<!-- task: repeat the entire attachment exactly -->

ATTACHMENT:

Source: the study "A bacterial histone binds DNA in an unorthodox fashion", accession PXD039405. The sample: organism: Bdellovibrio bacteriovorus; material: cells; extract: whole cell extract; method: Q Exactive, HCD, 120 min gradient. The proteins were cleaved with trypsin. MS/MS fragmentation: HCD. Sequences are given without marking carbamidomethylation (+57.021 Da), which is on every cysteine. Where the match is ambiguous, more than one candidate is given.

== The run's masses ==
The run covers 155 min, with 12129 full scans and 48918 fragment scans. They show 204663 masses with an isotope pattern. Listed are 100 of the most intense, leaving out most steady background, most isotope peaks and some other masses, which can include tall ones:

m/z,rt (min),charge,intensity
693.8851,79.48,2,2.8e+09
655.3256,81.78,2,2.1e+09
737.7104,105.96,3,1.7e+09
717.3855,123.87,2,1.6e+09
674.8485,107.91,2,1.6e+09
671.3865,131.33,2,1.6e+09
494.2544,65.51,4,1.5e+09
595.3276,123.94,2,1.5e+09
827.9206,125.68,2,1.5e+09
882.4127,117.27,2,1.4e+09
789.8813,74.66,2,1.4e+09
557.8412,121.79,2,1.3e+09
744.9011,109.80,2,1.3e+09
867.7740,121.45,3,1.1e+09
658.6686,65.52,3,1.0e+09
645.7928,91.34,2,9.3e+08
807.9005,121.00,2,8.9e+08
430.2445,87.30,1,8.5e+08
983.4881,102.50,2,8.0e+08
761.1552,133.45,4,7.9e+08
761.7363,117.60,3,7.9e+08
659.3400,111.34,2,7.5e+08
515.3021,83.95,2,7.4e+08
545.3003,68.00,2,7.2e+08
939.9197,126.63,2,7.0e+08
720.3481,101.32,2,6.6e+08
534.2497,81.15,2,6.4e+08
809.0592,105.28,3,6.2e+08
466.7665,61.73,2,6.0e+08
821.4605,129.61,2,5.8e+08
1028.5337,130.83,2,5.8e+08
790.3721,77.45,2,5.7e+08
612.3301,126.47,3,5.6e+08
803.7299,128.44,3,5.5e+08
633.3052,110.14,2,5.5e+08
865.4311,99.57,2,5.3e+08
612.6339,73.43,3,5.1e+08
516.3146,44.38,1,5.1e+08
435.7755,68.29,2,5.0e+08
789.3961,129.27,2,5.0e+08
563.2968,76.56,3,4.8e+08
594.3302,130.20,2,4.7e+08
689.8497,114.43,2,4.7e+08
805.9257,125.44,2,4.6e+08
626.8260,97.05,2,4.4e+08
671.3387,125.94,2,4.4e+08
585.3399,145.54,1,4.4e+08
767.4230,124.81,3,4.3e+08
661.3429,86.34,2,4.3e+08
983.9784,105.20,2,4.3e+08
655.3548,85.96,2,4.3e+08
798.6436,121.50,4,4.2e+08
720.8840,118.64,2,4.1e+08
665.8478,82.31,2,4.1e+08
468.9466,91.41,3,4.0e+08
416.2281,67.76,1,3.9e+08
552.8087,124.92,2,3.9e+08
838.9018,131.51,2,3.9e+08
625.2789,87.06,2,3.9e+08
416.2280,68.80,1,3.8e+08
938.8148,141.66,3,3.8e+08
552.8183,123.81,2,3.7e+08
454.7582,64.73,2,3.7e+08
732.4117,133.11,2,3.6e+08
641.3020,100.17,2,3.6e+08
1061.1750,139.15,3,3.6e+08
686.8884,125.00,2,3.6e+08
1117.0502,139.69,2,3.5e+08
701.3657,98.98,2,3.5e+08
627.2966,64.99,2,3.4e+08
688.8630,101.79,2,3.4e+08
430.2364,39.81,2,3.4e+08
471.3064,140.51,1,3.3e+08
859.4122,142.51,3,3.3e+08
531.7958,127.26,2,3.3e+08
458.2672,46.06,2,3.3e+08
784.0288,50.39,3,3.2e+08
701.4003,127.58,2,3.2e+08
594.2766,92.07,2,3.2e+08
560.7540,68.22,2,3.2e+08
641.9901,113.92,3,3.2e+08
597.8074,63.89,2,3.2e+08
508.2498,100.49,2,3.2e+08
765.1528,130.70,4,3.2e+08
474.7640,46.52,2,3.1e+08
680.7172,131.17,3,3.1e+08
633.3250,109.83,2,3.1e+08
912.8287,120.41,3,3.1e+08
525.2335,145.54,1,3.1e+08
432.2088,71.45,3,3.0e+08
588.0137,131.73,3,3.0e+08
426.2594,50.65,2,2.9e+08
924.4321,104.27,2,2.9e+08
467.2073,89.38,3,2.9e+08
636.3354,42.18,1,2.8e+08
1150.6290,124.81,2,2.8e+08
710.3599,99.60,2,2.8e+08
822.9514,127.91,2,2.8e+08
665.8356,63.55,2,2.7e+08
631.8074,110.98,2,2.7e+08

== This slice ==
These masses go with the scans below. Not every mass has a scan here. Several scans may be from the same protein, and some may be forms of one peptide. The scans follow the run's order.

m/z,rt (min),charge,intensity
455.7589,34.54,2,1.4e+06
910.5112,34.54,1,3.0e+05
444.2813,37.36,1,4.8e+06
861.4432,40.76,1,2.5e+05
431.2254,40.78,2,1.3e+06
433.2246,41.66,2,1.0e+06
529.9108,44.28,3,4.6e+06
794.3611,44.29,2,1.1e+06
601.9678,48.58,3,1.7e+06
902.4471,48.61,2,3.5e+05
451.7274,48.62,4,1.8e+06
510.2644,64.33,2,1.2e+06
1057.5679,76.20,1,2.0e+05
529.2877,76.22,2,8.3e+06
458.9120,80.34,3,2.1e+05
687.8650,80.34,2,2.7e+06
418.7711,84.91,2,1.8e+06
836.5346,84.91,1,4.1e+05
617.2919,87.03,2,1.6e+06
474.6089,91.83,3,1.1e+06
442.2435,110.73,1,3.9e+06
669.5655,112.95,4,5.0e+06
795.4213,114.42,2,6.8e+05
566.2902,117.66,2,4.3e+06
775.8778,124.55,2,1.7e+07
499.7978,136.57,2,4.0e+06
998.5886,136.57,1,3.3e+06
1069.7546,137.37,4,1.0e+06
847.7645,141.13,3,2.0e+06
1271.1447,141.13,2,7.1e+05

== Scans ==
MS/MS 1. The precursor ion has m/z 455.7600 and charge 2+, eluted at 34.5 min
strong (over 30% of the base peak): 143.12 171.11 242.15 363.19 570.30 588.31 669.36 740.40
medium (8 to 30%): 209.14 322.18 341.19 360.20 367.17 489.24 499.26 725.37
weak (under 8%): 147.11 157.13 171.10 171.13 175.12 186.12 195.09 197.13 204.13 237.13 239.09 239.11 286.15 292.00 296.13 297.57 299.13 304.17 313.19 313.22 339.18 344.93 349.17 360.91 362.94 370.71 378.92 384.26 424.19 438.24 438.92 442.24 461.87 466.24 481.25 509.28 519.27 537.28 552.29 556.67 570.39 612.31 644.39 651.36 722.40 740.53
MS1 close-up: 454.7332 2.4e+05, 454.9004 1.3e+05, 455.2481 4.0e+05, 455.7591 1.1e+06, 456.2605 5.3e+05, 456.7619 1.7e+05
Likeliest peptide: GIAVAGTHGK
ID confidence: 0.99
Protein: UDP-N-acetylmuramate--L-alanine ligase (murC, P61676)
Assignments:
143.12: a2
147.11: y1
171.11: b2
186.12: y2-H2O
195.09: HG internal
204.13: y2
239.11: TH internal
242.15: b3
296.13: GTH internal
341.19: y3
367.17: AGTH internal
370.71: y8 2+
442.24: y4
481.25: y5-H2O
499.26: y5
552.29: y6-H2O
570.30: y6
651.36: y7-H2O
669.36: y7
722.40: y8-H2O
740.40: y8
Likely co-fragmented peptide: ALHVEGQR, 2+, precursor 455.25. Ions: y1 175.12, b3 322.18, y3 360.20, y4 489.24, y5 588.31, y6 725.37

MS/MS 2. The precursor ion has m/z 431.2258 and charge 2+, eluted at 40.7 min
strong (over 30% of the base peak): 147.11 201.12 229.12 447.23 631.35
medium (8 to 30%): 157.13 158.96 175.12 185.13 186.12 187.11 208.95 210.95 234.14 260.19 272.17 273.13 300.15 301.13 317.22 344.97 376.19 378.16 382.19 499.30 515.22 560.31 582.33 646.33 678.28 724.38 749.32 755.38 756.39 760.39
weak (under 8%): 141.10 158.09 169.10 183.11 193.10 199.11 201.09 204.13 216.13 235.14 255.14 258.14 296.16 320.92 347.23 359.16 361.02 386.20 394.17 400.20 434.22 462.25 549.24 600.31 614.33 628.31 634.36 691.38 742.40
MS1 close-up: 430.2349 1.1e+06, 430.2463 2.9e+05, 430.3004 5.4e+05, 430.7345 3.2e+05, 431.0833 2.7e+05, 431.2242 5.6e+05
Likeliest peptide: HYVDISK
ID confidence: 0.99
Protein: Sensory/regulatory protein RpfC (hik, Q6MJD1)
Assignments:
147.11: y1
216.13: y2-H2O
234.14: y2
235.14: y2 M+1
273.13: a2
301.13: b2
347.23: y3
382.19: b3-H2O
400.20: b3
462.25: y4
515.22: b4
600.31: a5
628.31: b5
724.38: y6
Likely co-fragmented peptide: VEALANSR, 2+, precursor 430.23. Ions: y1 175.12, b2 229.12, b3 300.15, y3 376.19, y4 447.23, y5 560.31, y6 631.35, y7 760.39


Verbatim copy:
Source: the study "A bacterial histone binds DNA in an unorthodox fashion", accession PXD039405. The sample: organism: Bdellovibrio bacteriovorus; material: cells; extract: whole cell extract; method: Q Exactive, HCD, 120 min gradient. The proteins were cleaved with trypsin. MS/MS fragmentation: HCD. Sequences are given without marking carbamidomethylation (+57.021 Da), which is on every cysteine. Where the match is ambiguous, more than one candidate is given.

== The run's masses ==
The run covers 155 min, with 12129 full scans and 48918 fragment scans. They show 204663 masses with an isotope pattern. Listed are 100 of the most intense, leaving out most steady background, most isotope peaks and some other masses, which can include tall ones:

m/z,rt (min),charge,intensity
693.8851,79.48,2,2.8e+09
655.3256,81.78,2,2.1e+09
737.7104,105.96,3,1.7e+09
717.3855,123.87,2,1.6e+09
674.8485,107.91,2,1.6e+09
671.3865,131.33,2,1.6e+09
494.2544,65.51,4,1.5e+09
595.3276,123.94,2,1.5e+09
827.9206,125.68,2,1.5e+09
882.4127,117.27,2,1.4e+09
789.8813,74.66,2,1.4e+09
557.8412,121.79,2,1.3e+09
744.9011,109.80,2,1.3e+09
867.7740,121.45,3,1.1e+09
658.6686,65.52,3,1.0e+09
645.7928,91.34,2,9.3e+08
807.9005,121.00,2,8.9e+08
430.2445,87.30,1,8.5e+08
983.4881,102.50,2,8.0e+08
761.1552,133.45,4,7.9e+08
761.7363,117.60,3,7.9e+08
659.3400,111.34,2,7.5e+08
515.3021,83.95,2,7.4e+08
545.3003,68.00,2,7.2e+08
939.9197,126.63,2,7.0e+08
720.3481,101.32,2,6.6e+08
534.2497,81.15,2,6.4e+08
809.0592,105.28,3,6.2e+08
466.7665,61.73,2,6.0e+08
821.4605,129.61,2,5.8e+08
1028.5337,130.83,2,5.8e+08
790.3721,77.45,2,5.7e+08
612.3301,126.47,3,5.6e+08
803.7299,128.44,3,5.5e+08
633.3052,110.14,2,5.5e+08
865.4311,99.57,2,5.3e+08
612.6339,73.43,3,5.1e+08
516.3146,44.38,1,5.1e+08
435.7755,68.29,2,5.0e+08
789.3961,129.27,2,5.0e+08
563.2968,76.56,3,4.8e+08
594.3302,130.20,2,4.7e+08
689.8497,114.43,2,4.7e+08
805.9257,125.44,2,4.6e+08
626.8260,97.05,2,4.4e+08
671.3387,125.94,2,4.4e+08
585.3399,145.54,1,4.4e+08
767.4230,124.81,3,4.3e+08
661.3429,86.34,2,4.3e+08
983.9784,105.20,2,4.3e+08
655.3548,85.96,2,4.3e+08
798.6436,121.50,4,4.2e+08
720.8840,118.64,2,4.1e+08
665.8478,82.31,2,4.1e+08
468.9466,91.41,3,4.0e+08
416.2281,67.76,1,3.9e+08
552.8087,124.92,2,3.9e+08
838.9018,131.51,2,3.9e+08
625.2789,87.06,2,3.9e+08
416.2280,68.80,1,3.8e+08
938.8148,141.66,3,3.8e+08
552.8183,123.81,2,3.7e+08
454.7582,64.73,2,3.7e+08
732.4117,133.11,2,3.6e+08
641.3020,100.17,2,3.6e+08
1061.1750,139.15,3,3.6e+08
686.8884,125.00,2,3.6e+08
1117.0502,139.69,2,3.5e+08
701.3657,98.98,2,3.5e+08
627.2966,64.99,2,3.4e+08
688.8630,101.79,2,3.4e+08
430.2364,39.81,2,3.4e+08
471.3064,140.51,1,3.3e+08
859.4122,142.51,3,3.3e+08
531.7958,127.26,2,3.3e+08
458.2672,46.06,2,3.3e+08
784.0288,50.39,3,3.2e+08
701.4003,127.58,2,3.2e+08
594.2766,92.07,2,3.2e+08
560.7540,68.22,2,3.2e+08
641.9901,113.92,3,3.2e+08
597.8074,63.89,2,3.2e+08
508.2498,100.49,2,3.2e+08
765.1528,130.70,4,3.2e+08
474.7640,46.52,2,3.1e+08
680.7172,131.17,3,3.1e+08
633.3250,109.83,2,3.1e+08
912.8287,120.41,3,3.1e+08
525.2335,145.54,1,3.1e+08
432.2088,71.45,3,3.0e+08
588.0137,131.73,3,3.0e+08
426.2594,50.65,2,2.9e+08
924.4321,104.27,2,2.9e+08
467.2073,89.38,3,2.9e+08
636.3354,42.18,1,2.8e+08
1150.6290,124.81,2,2.8e+08
710.3599,99.60,2,2.8e+08
822.9514,127.91,2,2.8e+08
665.8356,63.55,2,2.7e+08
631.8074,110.98,2,2.7e+08

== This slice ==
These masses go with the scans below. Not every mass has a scan here. Several scans may be from the same protein, and some may be forms of one peptide. The scans follow the run's order.

m/z,rt (min),charge,intensity
455.7589,34.54,2,1.4e+06
910.5112,34.54,1,3.0e+05
444.2813,37.36,1,4.8e+06
861.4432,40.76,1,2.5e+05
431.2254,40.78,2,1.3e+06
433.2246,41.66,2,1.0e+06
529.9108,44.28,3,4.6e+06
794.3611,44.29,2,1.1e+06
601.9678,48.58,3,1.7e+06
902.4471,48.61,2,3.5e+05
451.7274,48.62,4,1.8e+06
510.2644,64.33,2,1.2e+06
1057.5679,76.20,1,2.0e+05
529.2877,76.22,2,8.3e+06
458.9120,80.34,3,2.1e+05
687.8650,80.34,2,2.7e+06
418.7711,84.91,2,1.8e+06
836.5346,84.91,1,4.1e+05
617.2919,87.03,2,1.6e+06
474.6089,91.83,3,1.1e+06
442.2435,110.73,1,3.9e+06
669.5655,112.95,4,5.0e+06
795.4213,114.42,2,6.8e+05
566.2902,117.66,2,4.3e+06
775.8778,124.55,2,1.7e+07
499.7978,136.57,2,4.0e+06
998.5886,136.57,1,3.3e+06
1069.7546,137.37,4,1.0e+06
847.7645,141.13,3,2.0e+06
1271.1447,141.13,2,7.1e+05

== Scans ==
MS/MS 1. The precursor ion has m/z 455.7600 and charge 2+, eluted at 34.5 min
strong (over 30% of the base peak): 143.12 171.11 242.15 363.19 570.30 588.31 669.36 740.40
medium (8 to 30%): 209.14 322.18 341.19 360.20 367.17 489.24 499.26 725.37
weak (under 8%): 147.11 157.13 171.10 171.13 175.12 186.12 195.09 197.13 204.13 237.13 239.09 239.11 286.15 292.00 296.13 297.57 299.13 304.17 313.19 313.22 339.18 344.93 349.17 360.91 362.94 370.71 378.92 384.26 424.19 438.24 438.92 442.24 461.87 466.24 481.25 509.28 519.27 537.28 552.29 556.67 570.39 612.31 644.39 651.36 722.40 740.53
MS1 close-up: 454.7332 2.4e+05, 454.9004 1.3e+05, 455.2481 4.0e+05, 455.7591 1.1e+06, 456.2605 5.3e+05, 456.7619 1.7e+05
Likeliest peptide: GIAVAGTHGK
ID confidence: 0.99
Protein: UDP-N-acetylmuramate--L-alanine ligase (murC, P61676)
Assignments:
143.12: a2
147.11: y1
171.11: b2
186.12: y2-H2O
195.09: HG internal
204.13: y2
239.11: TH internal
242.15: b3
296.13: GTH internal
341.19: y3
367.17: AGTH internal
370.71: y8 2+
442.24: y4
481.25: y5-H2O
499.26: y5
552.29: y6-H2O
570.30: y6
651.36: y7-H2O
669.36: y7
722.40: y8-H2O
740.40: y8
Likely co-fragmented peptide: ALHVEGQR, 2+, precursor 455.25. Ions: y1 175.12, b3 322.18, y3 360.20, y4 489.24, y5 588.31, y6 725.37

MS/MS 2. The precursor ion has m/z 431.2258 and charge 2+, eluted at 40.7 min
strong (over 30% of the base peak): 147.11 201.12 229.12 447.23 631.35
medium (8 to 30%): 157.13 158.96 175.12 185.13 186.12 187.11 208.95 210.95 234.14 260.19 272.17 273.13 300.15 301.13 317.22 344.97 376.19 378.16 382.19 499.30 515.22 560.31 582.33 646.33 678.28 724.38 749.32 755.38 756.39 760.39
weak (under 8%): 141.10 158.09 169.10 183.11 193.10 199.11 201.09 204.13 216.13 235.14 255.14 258.14 296.16 320.92 347.23 359.16 361.02 386.20 394.17 400.20 434.22 462.25 549.24 600.31 614.33 628.31 634.36 691.38 742.40
MS1 close-up: 430.2349 1.1e+06, 430.2463 2.9e+05, 430.3004 5.4e+05, 430.7345 3.2e+05, 431.0833 2.7e+05, 431.2242 5.6e+05
Likeliest peptide: HYVDISK
ID confidence: 0.99
Protein: Sensory/regulatory protein RpfC (hik, Q6MJD1)
Assignments:
147.11: y1
216.13: y2-H2O
234.14: y2
235.14: y2 M+1
273.13: a2
301.13: b2
347.23: y3
382.19: b3-H2O
400.20: b3
462.25: y4
515.22: b4
600.31: a5
628.31: b5
724.38: y6
Likely co-fragmented peptide: VEALANSR, 2+, precursor 430.23. Ions: y1 175.12, b2 229.12, b3 300.15, y3 376.19, y4 447.23, y5 560.31, y6 631.35, y7 760.39